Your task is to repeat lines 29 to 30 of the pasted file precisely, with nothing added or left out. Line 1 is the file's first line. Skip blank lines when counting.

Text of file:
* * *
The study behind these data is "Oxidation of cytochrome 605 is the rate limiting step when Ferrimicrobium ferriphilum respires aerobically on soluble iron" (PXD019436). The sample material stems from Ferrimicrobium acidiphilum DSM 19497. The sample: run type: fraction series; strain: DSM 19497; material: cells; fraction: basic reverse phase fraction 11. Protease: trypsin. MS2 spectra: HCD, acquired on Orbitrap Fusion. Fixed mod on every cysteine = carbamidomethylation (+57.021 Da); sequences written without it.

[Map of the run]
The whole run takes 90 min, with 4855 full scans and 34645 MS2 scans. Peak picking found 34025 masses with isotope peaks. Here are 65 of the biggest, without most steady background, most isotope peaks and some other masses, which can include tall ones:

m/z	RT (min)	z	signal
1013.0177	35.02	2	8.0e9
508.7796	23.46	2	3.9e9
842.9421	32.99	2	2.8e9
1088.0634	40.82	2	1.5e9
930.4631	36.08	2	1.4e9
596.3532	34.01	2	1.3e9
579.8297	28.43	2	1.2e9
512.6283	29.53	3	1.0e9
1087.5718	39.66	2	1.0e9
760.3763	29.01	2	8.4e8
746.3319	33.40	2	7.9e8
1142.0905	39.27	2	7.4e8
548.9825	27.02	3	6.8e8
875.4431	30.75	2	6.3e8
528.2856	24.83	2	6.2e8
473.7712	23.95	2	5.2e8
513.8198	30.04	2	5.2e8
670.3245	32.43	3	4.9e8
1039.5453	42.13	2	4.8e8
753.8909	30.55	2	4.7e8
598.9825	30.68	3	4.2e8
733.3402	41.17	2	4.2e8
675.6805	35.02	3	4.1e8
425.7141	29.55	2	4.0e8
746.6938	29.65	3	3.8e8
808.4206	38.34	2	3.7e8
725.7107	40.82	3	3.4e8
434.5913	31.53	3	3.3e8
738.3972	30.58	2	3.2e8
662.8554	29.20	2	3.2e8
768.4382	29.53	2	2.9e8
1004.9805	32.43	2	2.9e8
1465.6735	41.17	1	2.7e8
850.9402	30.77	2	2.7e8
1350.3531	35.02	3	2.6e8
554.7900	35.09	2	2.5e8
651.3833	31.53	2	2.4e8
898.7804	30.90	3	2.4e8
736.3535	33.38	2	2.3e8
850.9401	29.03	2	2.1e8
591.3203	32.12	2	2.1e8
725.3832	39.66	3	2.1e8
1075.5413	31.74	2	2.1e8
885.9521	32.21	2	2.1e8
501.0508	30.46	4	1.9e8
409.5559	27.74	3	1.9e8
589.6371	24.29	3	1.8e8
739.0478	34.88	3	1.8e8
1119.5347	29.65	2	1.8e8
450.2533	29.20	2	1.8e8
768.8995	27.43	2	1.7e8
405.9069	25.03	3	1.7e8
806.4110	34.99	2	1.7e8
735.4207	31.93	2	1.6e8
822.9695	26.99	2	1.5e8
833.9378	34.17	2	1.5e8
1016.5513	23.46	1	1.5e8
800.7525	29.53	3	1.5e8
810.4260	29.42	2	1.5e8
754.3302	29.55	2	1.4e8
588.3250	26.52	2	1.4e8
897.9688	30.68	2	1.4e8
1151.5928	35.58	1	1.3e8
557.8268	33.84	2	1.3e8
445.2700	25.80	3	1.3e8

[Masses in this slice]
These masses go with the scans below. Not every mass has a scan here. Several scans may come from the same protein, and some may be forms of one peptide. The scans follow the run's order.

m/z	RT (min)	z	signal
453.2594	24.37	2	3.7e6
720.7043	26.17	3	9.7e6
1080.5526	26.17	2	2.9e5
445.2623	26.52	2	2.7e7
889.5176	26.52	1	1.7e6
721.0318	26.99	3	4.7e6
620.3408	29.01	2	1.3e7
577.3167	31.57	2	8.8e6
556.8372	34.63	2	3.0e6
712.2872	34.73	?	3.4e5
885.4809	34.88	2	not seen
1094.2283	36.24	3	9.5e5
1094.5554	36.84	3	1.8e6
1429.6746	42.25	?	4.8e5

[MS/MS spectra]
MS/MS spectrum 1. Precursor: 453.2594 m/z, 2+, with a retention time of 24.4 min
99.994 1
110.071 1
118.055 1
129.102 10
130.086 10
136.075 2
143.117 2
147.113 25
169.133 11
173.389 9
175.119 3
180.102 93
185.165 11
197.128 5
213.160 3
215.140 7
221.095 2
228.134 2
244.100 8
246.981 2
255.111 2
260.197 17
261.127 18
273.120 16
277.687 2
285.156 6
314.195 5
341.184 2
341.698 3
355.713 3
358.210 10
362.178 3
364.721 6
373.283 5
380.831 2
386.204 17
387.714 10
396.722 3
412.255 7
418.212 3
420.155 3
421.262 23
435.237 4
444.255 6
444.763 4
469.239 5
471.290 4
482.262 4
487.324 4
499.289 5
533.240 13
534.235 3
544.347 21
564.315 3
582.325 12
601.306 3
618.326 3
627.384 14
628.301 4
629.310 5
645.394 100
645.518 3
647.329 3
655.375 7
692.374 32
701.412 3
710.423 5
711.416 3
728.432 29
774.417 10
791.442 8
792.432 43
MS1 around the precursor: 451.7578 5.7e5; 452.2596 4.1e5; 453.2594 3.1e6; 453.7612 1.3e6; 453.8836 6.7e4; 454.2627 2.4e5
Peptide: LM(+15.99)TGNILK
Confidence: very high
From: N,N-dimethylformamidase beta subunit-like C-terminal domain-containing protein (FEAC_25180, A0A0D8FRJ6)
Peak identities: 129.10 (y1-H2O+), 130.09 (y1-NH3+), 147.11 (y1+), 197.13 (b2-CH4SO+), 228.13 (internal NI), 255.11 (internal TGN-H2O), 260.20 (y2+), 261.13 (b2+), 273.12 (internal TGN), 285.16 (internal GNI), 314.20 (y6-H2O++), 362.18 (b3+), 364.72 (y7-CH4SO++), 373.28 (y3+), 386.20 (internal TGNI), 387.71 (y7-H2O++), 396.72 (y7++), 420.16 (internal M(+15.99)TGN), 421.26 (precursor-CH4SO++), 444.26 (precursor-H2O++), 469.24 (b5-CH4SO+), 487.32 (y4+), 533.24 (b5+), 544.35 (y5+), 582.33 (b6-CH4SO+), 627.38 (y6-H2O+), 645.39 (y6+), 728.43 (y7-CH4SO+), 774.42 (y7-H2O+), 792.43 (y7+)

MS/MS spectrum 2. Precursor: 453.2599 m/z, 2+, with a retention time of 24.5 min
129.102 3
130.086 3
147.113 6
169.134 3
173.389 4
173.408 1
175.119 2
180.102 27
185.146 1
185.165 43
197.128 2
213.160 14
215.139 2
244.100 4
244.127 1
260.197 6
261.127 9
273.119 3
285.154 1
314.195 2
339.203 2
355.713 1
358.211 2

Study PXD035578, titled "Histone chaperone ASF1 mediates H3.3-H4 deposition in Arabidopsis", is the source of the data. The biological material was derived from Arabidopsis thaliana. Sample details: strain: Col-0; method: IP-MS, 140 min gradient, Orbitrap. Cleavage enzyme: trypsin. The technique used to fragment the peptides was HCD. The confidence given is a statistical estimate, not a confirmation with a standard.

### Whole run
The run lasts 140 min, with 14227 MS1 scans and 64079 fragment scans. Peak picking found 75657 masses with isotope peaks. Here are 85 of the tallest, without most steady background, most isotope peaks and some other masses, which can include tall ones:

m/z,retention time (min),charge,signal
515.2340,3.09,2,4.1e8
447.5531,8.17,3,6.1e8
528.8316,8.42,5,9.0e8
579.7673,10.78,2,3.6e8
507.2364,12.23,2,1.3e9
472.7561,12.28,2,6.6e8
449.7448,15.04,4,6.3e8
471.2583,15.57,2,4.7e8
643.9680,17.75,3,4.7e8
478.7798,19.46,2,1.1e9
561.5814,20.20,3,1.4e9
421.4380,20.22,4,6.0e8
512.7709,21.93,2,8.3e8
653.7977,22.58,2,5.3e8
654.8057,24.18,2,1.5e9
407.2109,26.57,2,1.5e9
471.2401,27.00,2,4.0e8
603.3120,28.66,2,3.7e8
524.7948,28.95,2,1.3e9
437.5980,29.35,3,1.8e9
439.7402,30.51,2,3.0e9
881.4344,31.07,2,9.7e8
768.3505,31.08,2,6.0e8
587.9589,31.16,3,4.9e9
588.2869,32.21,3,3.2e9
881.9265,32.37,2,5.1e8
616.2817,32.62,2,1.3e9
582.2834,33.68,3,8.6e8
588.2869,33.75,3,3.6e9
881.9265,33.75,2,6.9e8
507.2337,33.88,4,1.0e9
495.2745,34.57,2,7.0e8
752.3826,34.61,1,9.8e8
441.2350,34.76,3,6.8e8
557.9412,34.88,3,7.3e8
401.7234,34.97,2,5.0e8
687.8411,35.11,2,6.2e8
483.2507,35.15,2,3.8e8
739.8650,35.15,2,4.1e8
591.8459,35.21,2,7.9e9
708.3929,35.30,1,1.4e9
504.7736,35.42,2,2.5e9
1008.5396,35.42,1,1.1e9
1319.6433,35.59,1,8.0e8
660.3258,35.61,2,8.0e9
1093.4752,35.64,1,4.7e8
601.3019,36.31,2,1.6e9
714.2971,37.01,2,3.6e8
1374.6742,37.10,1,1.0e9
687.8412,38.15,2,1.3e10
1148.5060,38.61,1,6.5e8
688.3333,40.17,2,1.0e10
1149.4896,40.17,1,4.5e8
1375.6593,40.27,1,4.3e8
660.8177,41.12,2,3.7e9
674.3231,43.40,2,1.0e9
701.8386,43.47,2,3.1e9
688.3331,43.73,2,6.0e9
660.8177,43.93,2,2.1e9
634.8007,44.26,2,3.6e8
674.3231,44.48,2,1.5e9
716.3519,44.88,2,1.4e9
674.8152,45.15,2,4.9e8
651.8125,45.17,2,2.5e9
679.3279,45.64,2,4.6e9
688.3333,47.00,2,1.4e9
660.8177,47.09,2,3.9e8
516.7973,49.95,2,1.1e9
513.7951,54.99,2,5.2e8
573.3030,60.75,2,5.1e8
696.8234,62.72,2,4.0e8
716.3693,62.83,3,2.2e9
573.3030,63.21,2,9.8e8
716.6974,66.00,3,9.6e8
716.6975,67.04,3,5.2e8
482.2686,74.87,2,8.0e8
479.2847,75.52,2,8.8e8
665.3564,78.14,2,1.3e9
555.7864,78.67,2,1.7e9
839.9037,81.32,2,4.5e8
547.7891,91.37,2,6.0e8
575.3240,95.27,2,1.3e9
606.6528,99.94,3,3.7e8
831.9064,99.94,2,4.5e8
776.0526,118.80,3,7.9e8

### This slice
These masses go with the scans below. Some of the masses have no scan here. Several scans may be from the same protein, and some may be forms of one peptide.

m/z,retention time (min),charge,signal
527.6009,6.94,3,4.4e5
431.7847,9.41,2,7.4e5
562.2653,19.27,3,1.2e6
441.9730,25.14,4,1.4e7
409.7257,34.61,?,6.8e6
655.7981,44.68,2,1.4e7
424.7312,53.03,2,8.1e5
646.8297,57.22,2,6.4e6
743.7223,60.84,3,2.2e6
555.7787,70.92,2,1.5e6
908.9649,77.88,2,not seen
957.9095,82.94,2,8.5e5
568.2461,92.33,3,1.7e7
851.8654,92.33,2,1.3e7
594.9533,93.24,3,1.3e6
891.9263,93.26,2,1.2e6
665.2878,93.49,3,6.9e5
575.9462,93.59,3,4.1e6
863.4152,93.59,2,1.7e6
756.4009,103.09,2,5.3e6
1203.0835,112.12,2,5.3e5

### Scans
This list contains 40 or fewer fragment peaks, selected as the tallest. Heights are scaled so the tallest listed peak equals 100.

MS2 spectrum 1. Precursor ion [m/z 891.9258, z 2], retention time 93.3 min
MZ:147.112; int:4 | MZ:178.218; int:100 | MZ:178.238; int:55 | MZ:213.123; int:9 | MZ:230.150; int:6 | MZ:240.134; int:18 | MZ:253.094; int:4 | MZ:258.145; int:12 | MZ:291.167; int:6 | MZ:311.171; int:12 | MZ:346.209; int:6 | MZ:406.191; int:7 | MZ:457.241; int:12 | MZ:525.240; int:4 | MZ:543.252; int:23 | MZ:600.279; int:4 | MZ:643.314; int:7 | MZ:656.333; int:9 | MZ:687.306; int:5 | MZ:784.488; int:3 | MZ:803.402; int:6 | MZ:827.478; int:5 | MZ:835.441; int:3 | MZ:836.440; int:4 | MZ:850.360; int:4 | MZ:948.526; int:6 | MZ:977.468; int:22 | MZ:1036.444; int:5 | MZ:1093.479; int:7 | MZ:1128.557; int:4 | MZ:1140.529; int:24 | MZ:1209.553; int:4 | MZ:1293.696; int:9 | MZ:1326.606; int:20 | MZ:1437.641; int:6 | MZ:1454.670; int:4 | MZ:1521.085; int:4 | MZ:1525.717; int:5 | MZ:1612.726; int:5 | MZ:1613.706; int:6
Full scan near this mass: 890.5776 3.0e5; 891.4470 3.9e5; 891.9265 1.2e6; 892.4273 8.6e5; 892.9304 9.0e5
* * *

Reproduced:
746.6938	29.65	3	3.8e8
808.4206	38.34	2	3.7e8